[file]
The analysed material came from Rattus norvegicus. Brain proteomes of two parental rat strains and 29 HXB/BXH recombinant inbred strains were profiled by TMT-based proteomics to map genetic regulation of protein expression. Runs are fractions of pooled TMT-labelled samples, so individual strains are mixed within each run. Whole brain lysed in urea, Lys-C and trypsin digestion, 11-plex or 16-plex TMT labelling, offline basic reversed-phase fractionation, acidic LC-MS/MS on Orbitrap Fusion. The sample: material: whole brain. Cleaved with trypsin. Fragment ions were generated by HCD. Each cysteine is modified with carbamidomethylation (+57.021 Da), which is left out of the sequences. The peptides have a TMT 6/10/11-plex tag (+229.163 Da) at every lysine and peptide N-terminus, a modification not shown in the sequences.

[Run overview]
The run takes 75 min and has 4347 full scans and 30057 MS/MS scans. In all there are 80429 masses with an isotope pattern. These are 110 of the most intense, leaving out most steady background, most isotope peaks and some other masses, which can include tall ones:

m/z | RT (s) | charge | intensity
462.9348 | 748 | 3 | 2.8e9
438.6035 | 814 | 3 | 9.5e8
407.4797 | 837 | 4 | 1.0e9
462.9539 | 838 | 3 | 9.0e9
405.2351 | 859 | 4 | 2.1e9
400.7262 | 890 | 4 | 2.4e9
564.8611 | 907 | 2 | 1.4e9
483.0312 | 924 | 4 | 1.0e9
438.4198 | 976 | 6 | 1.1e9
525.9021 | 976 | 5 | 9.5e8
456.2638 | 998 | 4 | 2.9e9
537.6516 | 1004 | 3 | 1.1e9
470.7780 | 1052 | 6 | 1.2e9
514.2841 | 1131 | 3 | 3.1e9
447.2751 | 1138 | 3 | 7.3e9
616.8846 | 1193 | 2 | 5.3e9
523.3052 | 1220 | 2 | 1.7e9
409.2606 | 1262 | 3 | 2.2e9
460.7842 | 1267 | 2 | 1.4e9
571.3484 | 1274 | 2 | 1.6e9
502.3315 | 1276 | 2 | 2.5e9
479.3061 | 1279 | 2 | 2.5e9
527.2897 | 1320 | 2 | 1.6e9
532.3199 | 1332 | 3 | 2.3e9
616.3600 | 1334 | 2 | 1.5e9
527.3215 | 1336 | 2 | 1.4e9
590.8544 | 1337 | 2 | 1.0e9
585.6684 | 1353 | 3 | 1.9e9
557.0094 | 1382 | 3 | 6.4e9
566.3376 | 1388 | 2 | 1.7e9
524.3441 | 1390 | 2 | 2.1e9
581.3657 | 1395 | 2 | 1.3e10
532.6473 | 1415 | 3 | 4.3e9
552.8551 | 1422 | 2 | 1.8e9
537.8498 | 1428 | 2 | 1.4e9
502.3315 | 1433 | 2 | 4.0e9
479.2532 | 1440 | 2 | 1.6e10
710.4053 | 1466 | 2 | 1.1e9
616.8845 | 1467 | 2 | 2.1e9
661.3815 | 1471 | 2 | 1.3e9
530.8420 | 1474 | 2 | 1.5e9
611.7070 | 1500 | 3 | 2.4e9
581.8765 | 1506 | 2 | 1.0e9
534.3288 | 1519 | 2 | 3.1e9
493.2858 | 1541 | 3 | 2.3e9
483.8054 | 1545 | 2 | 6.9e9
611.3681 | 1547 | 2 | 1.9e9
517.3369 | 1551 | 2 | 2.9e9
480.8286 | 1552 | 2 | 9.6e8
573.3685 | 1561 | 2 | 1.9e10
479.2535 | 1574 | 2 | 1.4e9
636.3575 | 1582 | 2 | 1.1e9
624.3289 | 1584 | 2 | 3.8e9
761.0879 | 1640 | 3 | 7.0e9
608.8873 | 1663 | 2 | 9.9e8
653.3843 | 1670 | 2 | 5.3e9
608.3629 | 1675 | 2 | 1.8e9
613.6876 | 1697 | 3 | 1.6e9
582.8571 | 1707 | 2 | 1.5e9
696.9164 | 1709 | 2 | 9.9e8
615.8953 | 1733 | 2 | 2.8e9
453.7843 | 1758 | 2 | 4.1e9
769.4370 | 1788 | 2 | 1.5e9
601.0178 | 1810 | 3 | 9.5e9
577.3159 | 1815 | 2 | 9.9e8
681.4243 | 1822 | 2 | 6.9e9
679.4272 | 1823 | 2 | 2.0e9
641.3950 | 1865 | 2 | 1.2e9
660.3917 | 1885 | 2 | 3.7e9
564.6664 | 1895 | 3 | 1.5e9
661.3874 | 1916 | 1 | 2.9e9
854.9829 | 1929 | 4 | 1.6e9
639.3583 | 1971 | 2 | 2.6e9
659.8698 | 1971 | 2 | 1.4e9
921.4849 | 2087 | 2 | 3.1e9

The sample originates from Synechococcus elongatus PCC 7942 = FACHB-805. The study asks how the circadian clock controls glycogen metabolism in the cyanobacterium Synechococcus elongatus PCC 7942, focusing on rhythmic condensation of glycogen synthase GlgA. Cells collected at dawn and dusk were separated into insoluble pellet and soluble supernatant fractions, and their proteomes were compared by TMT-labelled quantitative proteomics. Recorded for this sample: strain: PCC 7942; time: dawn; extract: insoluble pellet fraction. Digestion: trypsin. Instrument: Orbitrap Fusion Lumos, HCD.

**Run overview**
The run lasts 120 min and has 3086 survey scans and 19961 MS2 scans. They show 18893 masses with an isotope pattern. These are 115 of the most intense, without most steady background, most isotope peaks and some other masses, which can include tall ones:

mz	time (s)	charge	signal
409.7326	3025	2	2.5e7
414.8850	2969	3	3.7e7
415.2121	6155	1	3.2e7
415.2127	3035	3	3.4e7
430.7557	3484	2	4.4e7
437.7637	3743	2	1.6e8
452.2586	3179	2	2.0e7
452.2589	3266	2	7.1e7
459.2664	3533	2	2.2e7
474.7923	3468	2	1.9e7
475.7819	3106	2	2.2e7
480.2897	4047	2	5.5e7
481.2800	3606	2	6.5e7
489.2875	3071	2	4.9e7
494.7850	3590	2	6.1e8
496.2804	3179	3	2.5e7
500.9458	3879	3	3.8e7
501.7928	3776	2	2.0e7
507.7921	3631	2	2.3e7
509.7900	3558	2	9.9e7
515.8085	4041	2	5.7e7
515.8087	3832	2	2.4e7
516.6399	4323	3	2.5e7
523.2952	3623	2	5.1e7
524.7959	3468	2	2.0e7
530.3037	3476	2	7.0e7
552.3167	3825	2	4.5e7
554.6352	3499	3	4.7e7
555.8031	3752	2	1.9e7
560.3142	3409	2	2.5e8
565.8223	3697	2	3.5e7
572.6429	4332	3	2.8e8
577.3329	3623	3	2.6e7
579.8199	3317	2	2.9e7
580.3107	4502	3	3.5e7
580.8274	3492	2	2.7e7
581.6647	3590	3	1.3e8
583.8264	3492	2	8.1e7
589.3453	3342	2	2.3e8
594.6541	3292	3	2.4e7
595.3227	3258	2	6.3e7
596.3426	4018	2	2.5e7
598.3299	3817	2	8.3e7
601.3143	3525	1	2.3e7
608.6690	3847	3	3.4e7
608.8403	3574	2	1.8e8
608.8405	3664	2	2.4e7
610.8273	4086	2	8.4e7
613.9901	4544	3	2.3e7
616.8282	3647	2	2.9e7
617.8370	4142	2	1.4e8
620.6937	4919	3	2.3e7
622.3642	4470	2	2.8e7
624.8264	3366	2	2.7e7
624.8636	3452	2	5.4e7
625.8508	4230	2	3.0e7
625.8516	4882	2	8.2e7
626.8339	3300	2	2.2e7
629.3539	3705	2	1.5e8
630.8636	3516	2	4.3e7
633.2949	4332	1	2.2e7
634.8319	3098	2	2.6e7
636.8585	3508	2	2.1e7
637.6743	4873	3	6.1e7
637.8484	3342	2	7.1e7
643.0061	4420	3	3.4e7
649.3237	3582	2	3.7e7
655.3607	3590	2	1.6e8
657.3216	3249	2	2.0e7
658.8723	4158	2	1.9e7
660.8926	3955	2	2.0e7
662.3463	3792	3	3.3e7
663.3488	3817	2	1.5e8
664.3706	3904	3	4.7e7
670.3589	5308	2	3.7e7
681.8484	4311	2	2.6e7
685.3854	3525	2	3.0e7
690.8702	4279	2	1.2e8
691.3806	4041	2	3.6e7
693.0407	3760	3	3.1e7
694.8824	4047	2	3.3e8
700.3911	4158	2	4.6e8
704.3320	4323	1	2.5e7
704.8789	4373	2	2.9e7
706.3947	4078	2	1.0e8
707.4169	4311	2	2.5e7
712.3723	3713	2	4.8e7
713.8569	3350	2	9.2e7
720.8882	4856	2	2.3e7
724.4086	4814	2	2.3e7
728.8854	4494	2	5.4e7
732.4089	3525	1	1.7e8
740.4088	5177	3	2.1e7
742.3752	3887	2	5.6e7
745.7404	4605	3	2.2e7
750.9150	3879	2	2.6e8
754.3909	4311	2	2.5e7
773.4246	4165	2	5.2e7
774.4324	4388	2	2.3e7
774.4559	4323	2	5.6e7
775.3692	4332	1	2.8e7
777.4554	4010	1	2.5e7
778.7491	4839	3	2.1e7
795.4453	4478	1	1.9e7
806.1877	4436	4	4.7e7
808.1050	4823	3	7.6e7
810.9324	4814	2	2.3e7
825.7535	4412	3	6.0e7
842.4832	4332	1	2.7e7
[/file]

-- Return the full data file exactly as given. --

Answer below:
The analysed material came from Rattus norvegicus. Brain proteomes of two parental rat strains and 29 HXB/BXH recombinant inbred strains were profiled by TMT-based proteomics to map genetic regulation of protein expression. Runs are fractions of pooled TMT-labelled samples, so individual strains are mixed within each run. Whole brain lysed in urea, Lys-C and trypsin digestion, 11-plex or 16-plex TMT labelling, offline basic reversed-phase fractionation, acidic LC-MS/MS on Orbitrap Fusion. The sample: material: whole brain. Cleaved with trypsin. Fragment ions were generated by HCD. Each cysteine is modified with carbamidomethylation (+57.021 Da), which is left out of the sequences. The peptides have a TMT 6/10/11-plex tag (+229.163 Da) at every lysine and peptide N-terminus, a modification not shown in the sequences.

[Run overview]
The run takes 75 min and has 4347 full scans and 30057 MS/MS scans. In all there are 80429 masses with an isotope pattern. These are 110 of the most intense, leaving out most steady background, most isotope peaks and some other masses, which can include tall ones:

m/z | RT (s) | charge | intensity
462.9348 | 748 | 3 | 2.8e9
438.6035 | 814 | 3 | 9.5e8
407.4797 | 837 | 4 | 1.0e9
462.9539 | 838 | 3 | 9.0e9
405.2351 | 859 | 4 | 2.1e9
400.7262 | 890 | 4 | 2.4e9
564.8611 | 907 | 2 | 1.4e9
483.0312 | 924 | 4 | 1.0e9
438.4198 | 976 | 6 | 1.1e9
525.9021 | 976 | 5 | 9.5e8
456.2638 | 998 | 4 | 2.9e9
537.6516 | 1004 | 3 | 1.1e9
470.7780 | 1052 | 6 | 1.2e9
514.2841 | 1131 | 3 | 3.1e9
447.2751 | 1138 | 3 | 7.3e9
616.8846 | 1193 | 2 | 5.3e9
523.3052 | 1220 | 2 | 1.7e9
409.2606 | 1262 | 3 | 2.2e9
460.7842 | 1267 | 2 | 1.4e9
571.3484 | 1274 | 2 | 1.6e9
502.3315 | 1276 | 2 | 2.5e9
479.3061 | 1279 | 2 | 2.5e9
527.2897 | 1320 | 2 | 1.6e9
532.3199 | 1332 | 3 | 2.3e9
616.3600 | 1334 | 2 | 1.5e9
527.3215 | 1336 | 2 | 1.4e9
590.8544 | 1337 | 2 | 1.0e9
585.6684 | 1353 | 3 | 1.9e9
557.0094 | 1382 | 3 | 6.4e9
566.3376 | 1388 | 2 | 1.7e9
524.3441 | 1390 | 2 | 2.1e9
581.3657 | 1395 | 2 | 1.3e10
532.6473 | 1415 | 3 | 4.3e9
552.8551 | 1422 | 2 | 1.8e9
537.8498 | 1428 | 2 | 1.4e9
502.3315 | 1433 | 2 | 4.0e9
479.2532 | 1440 | 2 | 1.6e10
710.4053 | 1466 | 2 | 1.1e9
616.8845 | 1467 | 2 | 2.1e9
661.3815 | 1471 | 2 | 1.3e9
530.8420 | 1474 | 2 | 1.5e9
611.7070 | 1500 | 3 | 2.4e9
581.8765 | 1506 | 2 | 1.0e9
534.3288 | 1519 | 2 | 3.1e9
493.2858 | 1541 | 3 | 2.3e9
483.8054 | 1545 | 2 | 6.9e9
611.3681 | 1547 | 2 | 1.9e9
517.3369 | 1551 | 2 | 2.9e9
480.8286 | 1552 | 2 | 9.6e8
573.3685 | 1561 | 2 | 1.9e10
479.2535 | 1574 | 2 | 1.4e9
636.3575 | 1582 | 2 | 1.1e9
624.3289 | 1584 | 2 | 3.8e9
761.0879 | 1640 | 3 | 7.0e9
608.8873 | 1663 | 2 | 9.9e8
653.3843 | 1670 | 2 | 5.3e9
608.3629 | 1675 | 2 | 1.8e9
613.6876 | 1697 | 3 | 1.6e9
582.8571 | 1707 | 2 | 1.5e9
696.9164 | 1709 | 2 | 9.9e8
615.8953 | 1733 | 2 | 2.8e9
453.7843 | 1758 | 2 | 4.1e9
769.4370 | 1788 | 2 | 1.5e9
601.0178 | 1810 | 3 | 9.5e9
577.3159 | 1815 | 2 | 9.9e8
681.4243 | 1822 | 2 | 6.9e9
679.4272 | 1823 | 2 | 2.0e9
641.3950 | 1865 | 2 | 1.2e9
660.3917 | 1885 | 2 | 3.7e9
564.6664 | 1895 | 3 | 1.5e9
661.3874 | 1916 | 1 | 2.9e9
854.9829 | 1929 | 4 | 1.6e9
639.3583 | 1971 | 2 | 2.6e9
659.8698 | 1971 | 2 | 1.4e9
921.4849 | 2087 | 2 | 3.1e9

The sample originates from Synechococcus elongatus PCC 7942 = FACHB-805. The study asks how the circadian clock controls glycogen metabolism in the cyanobacterium Synechococcus elongatus PCC 7942, focusing on rhythmic condensation of glycogen synthase GlgA. Cells collected at dawn and dusk were separated into insoluble pellet and soluble supernatant fractions, and their proteomes were compared by TMT-labelled quantitative proteomics. Recorded for this sample: strain: PCC 7942; time: dawn; extract: insoluble pellet fraction. Digestion: trypsin. Instrument: Orbitrap Fusion Lumos, HCD.

**Run overview**
The run lasts 120 min and has 3086 survey scans and 19961 MS2 scans. They show 18893 masses with an isotope pattern. These are 115 of the most intense, without most steady background, most isotope peaks and some other masses, which can include tall ones:

mz	time (s)	charge	signal
409.7326	3025	2	2.5e7
414.8850	2969	3	3.7e7
415.2121	6155	1	3.2e7
415.2127	3035	3	3.4e7
430.7557	3484	2	4.4e7
437.7637	3743	2	1.6e8
452.2586	3179	2	2.0e7
452.2589	3266	2	7.1e7
459.2664	3533	2	2.2e7
474.7923	3468	2	1.9e7
475.7819	3106	2	2.2e7
480.2897	4047	2	5.5e7
481.2800	3606	2	6.5e7
489.2875	3071	2	4.9e7
494.7850	3590	2	6.1e8
496.2804	3179	3	2.5e7
500.9458	3879	3	3.8e7
501.7928	3776	2	2.0e7
507.7921	3631	2	2.3e7
509.7900	3558	2	9.9e7
515.8085	4041	2	5.7e7
515.8087	3832	2	2.4e7
516.6399	4323	3	2.5e7
523.2952	3623	2	5.1e7
524.7959	3468	2	2.0e7
530.3037	3476	2	7.0e7
552.3167	3825	2	4.5e7
554.6352	3499	3	4.7e7
555.8031	3752	2	1.9e7
560.3142	3409	2	2.5e8
565.8223	3697	2	3.5e7
572.6429	4332	3	2.8e8
577.3329	3623	3	2.6e7
579.8199	3317	2	2.9e7
580.3107	4502	3	3.5e7
580.8274	3492	2	2.7e7
581.6647	3590	3	1.3e8
583.8264	3492	2	8.1e7
589.3453	3342	2	2.3e8
594.6541	3292	3	2.4e7
595.3227	3258	2	6.3e7
596.3426	4018	2	2.5e7
598.3299	3817	2	8.3e7
601.3143	3525	1	2.3e7
608.6690	3847	3	3.4e7
608.8403	3574	2	1.8e8
608.8405	3664	2	2.4e7
610.8273	4086	2	8.4e7
613.9901	4544	3	2.3e7
616.8282	3647	2	2.9e7
617.8370	4142	2	1.4e8
620.6937	4919	3	2.3e7
622.3642	4470	2	2.8e7
624.8264	3366	2	2.7e7
624.8636	3452	2	5.4e7
625.8508	4230	2	3.0e7
625.8516	4882	2	8.2e7
626.8339	3300	2	2.2e7
629.3539	3705	2	1.5e8
630.8636	3516	2	4.3e7
633.2949	4332	1	2.2e7
634.8319	3098	2	2.6e7
636.8585	3508	2	2.1e7
637.6743	4873	3	6.1e7
637.8484	3342	2	7.1e7
643.0061	4420	3	3.4e7
649.3237	3582	2	3.7e7
655.3607	3590	2	1.6e8
657.3216	3249	2	2.0e7
658.8723	4158	2	1.9e7
660.8926	3955	2	2.0e7
662.3463	3792	3	3.3e7
663.3488	3817	2	1.5e8
664.3706	3904	3	4.7e7
670.3589	5308	2	3.7e7
681.8484	4311	2	2.6e7
685.3854	3525	2	3.0e7
690.8702	4279	2	1.2e8
691.3806	4041	2	3.6e7
693.0407	3760	3	3.1e7
694.8824	4047	2	3.3e8
700.3911	4158	2	4.6e8
704.3320	4323	1	2.5e7
704.8789	4373	2	2.9e7
706.3947	4078	2	1.0e8
707.4169	4311	2	2.5e7
712.3723	3713	2	4.8e7
713.8569	3350	2	9.2e7
720.8882	4856	2	2.3e7
724.4086	4814	2	2.3e7
728.8854	4494	2	5.4e7
732.4089	3525	1	1.7e8
740.4088	5177	3	2.1e7
742.3752	3887	2	5.6e7
745.7404	4605	3	2.2e7
750.9150	3879	2	2.6e8
754.3909	4311	2	2.5e7
773.4246	4165	2	5.2e7
774.4324	4388	2	2.3e7
774.4559	4323	2	5.6e7
775.3692	4332	1	2.8e7
777.4554	4010	1	2.5e7
778.7491	4839	3	2.1e7
795.4453	4478	1	1.9e7
806.1877	4436	4	4.7e7
808.1050	4823	3	7.6e7
810.9324	4814	2	2.3e7
825.7535	4412	3	6.0e7
842.4832	4332	1	2.7e7